skip to primary navigationskip to content
 

Leadership for sustainability: Where is the hope?

September 2015 – As another academic year commences, Dr Louise Drake, Deputy Course Director for the Master’s in Sustainability Leadership, reflects on the challenges and rewards of learning to be a sustainability leader.

Leadership for sustainability: Where is the hope?

Dr Louise Drake, Deputy Course Director for the Master’s in Sustainability Leadership

17 September 2015


"In the face of the most pressing global challenges for business and society, how can I be a person of hope and opportunity?"

That was the question posed by Gail Klintworth, Group Customer Director for Old Mutual Group, who joined us as a guest speaker for a candid discussion on leadership, as part of the Master’s in Sustainability Leadership.

For me, this tension lies at the heart of the challenge that leadership for sustainability presents. How does someone truly grasp the urgency and scale of change required, yet remain a voice of hope without tending towards despair, frustration or doom? 

It is not the only tension that exists. Individuals and organisations have to balance a sense of agency, whilst also having the humility to recognise that they need others to achieve real change. Collectively, we have to critically question our economic system and its ability to deliver good outcomes for society and the environment, whilst simultaneously remaining relevant and appealing as we engage the big players who have the potential for considerable impact.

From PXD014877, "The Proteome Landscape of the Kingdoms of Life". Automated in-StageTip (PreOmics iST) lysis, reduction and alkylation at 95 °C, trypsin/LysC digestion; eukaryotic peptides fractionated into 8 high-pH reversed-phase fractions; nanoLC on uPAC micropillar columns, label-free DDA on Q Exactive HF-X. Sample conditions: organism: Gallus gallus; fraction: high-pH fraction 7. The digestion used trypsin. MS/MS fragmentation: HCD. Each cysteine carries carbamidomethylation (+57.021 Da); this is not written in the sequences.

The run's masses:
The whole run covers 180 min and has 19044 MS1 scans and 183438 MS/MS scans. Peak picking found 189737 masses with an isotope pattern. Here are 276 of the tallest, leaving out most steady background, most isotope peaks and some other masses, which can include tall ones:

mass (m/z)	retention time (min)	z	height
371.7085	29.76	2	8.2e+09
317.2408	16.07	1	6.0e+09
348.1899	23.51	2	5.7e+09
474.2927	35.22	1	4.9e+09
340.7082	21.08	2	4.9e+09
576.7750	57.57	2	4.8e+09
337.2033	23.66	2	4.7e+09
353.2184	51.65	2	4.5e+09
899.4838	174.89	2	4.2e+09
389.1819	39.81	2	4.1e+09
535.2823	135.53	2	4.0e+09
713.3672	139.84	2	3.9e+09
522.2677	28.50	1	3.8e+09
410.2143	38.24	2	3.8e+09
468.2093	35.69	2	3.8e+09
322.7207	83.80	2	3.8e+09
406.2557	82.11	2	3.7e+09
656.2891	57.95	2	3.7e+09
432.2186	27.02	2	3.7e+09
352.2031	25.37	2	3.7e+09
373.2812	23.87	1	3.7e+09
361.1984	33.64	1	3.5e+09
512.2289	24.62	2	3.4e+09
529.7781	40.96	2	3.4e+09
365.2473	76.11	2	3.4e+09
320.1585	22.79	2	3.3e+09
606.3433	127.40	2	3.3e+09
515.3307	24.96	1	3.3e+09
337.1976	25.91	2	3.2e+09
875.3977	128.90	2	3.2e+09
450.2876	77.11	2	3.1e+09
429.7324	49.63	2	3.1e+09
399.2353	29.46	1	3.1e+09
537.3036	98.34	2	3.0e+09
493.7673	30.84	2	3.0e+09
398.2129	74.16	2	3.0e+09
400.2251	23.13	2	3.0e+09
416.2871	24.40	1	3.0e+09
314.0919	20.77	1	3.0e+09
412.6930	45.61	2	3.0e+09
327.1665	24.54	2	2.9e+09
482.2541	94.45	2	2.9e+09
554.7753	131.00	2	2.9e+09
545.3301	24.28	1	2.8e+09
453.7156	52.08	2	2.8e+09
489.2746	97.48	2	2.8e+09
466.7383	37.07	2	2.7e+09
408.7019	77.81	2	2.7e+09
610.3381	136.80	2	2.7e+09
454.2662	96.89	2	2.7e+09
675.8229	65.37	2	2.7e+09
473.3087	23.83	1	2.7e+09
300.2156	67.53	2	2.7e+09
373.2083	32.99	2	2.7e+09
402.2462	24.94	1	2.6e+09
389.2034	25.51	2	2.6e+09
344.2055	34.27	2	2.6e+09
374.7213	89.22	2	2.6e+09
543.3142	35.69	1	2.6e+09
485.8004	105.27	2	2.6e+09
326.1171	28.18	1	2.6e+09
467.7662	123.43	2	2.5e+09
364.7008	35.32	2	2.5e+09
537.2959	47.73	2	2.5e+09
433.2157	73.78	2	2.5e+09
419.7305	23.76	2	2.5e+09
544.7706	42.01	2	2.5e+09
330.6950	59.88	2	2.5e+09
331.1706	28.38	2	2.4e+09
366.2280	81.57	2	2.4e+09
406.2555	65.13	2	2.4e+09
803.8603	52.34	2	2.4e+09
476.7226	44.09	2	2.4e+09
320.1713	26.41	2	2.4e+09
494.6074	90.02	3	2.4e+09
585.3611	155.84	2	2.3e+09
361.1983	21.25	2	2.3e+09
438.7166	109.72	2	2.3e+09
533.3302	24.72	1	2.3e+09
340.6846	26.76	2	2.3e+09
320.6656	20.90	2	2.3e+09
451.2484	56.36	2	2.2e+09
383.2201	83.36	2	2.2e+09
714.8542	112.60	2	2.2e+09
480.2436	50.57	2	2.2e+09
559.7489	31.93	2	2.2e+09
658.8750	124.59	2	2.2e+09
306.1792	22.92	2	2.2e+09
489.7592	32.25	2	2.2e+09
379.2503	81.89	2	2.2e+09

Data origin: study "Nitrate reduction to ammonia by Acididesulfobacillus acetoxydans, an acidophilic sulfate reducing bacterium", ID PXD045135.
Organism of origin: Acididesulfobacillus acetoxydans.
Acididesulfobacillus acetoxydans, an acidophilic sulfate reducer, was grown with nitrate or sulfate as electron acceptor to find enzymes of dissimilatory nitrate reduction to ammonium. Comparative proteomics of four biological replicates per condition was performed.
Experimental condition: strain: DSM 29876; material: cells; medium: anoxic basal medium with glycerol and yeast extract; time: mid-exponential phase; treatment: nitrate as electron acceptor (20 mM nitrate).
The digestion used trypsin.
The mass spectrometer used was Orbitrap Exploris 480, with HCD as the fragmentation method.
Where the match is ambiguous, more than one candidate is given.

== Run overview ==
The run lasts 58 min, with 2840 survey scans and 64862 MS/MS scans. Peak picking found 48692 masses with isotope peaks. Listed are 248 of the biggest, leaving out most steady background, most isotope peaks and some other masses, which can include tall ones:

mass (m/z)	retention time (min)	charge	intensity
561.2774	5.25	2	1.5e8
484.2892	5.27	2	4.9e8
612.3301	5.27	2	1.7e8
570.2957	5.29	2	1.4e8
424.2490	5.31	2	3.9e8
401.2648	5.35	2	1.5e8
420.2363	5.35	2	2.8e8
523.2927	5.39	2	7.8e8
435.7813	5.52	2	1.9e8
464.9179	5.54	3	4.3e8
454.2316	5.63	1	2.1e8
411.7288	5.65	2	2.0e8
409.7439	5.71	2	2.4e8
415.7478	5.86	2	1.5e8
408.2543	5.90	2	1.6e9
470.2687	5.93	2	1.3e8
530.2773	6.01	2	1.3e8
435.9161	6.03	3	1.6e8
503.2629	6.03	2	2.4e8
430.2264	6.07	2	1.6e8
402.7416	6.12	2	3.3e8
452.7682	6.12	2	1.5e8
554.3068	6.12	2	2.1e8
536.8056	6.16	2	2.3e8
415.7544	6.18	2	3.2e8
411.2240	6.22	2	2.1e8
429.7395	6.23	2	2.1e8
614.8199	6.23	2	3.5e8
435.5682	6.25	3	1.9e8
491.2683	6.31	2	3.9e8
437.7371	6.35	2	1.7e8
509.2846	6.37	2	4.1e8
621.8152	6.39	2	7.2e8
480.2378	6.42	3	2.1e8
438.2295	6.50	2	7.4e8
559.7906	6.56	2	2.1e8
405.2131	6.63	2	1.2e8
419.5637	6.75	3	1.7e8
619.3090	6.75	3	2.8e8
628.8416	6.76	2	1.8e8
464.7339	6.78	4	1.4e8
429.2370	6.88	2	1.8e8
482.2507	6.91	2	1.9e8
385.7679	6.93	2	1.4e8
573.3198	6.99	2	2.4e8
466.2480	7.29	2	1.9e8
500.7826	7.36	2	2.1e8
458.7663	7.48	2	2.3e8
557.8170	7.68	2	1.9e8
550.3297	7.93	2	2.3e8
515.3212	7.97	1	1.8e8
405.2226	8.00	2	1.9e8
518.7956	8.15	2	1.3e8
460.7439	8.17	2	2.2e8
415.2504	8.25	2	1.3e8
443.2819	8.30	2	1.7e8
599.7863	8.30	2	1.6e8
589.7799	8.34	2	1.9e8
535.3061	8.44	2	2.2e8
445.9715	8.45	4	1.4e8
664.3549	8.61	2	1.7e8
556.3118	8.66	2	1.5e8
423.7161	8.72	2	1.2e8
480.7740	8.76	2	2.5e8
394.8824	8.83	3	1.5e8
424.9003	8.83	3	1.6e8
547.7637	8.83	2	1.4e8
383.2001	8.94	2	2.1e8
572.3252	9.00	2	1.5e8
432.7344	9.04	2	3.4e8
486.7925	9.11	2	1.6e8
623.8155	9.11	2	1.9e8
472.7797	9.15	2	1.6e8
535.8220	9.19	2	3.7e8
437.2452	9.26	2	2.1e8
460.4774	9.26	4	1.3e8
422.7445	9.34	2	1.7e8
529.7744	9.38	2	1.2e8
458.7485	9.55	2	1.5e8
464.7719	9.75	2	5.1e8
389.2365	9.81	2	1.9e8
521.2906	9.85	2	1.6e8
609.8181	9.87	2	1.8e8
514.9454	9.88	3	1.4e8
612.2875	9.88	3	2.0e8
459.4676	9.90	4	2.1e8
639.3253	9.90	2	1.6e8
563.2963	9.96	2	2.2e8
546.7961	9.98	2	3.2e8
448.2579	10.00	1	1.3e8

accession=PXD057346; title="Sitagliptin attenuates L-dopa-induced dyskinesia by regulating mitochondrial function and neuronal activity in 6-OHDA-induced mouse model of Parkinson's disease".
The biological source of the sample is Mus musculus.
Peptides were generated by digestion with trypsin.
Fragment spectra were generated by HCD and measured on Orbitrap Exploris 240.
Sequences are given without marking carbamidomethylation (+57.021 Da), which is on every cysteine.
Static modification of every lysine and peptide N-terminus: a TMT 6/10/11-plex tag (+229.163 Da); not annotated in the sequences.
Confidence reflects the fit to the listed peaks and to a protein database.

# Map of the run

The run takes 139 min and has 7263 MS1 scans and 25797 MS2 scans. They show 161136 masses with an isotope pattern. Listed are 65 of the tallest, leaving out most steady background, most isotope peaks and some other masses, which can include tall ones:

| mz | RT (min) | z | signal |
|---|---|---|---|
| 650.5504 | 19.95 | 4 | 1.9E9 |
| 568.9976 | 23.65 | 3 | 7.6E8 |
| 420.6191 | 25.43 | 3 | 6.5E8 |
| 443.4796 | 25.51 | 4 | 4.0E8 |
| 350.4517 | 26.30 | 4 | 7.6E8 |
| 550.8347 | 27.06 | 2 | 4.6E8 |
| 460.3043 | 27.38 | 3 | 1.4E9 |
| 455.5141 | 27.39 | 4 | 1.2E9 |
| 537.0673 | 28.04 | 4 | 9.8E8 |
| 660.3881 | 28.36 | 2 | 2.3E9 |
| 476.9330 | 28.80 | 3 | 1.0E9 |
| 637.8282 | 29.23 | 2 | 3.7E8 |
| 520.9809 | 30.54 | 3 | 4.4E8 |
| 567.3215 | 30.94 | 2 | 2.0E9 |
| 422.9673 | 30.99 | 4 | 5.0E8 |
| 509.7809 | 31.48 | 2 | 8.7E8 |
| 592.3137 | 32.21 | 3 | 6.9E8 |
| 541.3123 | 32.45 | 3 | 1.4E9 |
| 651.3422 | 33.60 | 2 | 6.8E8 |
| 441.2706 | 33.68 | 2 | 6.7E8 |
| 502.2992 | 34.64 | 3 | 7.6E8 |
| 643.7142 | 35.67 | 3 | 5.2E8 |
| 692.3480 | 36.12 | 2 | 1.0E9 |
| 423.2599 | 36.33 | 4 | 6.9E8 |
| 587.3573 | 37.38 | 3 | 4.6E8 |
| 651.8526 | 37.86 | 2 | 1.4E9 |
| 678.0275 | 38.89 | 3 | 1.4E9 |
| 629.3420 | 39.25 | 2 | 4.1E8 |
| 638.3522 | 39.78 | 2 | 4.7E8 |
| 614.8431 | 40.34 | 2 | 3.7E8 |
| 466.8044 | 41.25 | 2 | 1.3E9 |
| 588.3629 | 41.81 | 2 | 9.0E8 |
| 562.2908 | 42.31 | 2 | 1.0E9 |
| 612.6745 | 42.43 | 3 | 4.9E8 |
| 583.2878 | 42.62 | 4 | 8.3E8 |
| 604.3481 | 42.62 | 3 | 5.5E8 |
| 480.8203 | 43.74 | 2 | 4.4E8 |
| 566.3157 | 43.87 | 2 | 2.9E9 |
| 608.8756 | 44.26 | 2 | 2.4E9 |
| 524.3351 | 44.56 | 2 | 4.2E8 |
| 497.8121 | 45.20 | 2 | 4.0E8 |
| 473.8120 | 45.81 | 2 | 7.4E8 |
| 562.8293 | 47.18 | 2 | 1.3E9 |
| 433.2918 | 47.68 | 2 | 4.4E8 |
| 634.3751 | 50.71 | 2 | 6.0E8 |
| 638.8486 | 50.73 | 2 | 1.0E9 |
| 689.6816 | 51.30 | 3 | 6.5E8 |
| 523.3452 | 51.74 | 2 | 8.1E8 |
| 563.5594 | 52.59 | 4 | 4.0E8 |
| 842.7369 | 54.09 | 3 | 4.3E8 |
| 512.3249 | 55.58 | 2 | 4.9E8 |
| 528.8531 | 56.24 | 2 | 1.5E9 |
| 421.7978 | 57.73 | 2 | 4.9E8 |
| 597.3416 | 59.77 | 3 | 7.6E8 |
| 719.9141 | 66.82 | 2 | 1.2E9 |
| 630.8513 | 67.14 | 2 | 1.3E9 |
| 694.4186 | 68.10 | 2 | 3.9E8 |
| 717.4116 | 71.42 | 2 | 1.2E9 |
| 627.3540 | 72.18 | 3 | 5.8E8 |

As I am sure is the case for many, these tensions are not simply an occasion for idle reflection. 

In delivering a Master’s programme that exists to 'challenge, inform and support leaders to deliver change towards sustainability', my role requires that we navigate these tensions.

Our goal is to provide a learning experience that is both grounded in reality and yet inspiring; that encourages both critical thinking and questioning alongside practical action and response; that empowers people with a sense of their own agency, whilst preparing them for the gritty reality of the resistance to change that that they will inevitably encounter.   

Each year the Master’s in Sustainability Leadership takes on 35–40 students from across the world. There are usually more than 20 countries represented, across a variety of sectors. They are mid-career business leaders, and the part-time nature of the programme allows them to study alongside their day jobs, providing a rich soil for applying their learning.

When you look at the participants' desired learning outcomes, unsurprisingly they want to improve their knowledge of both sustainability issues and potential solutions. They want to be able to influence decision-making and strategy within their organisation. They want to have the confidence to make the business case for change and bring others with them. They want to become more effective leaders.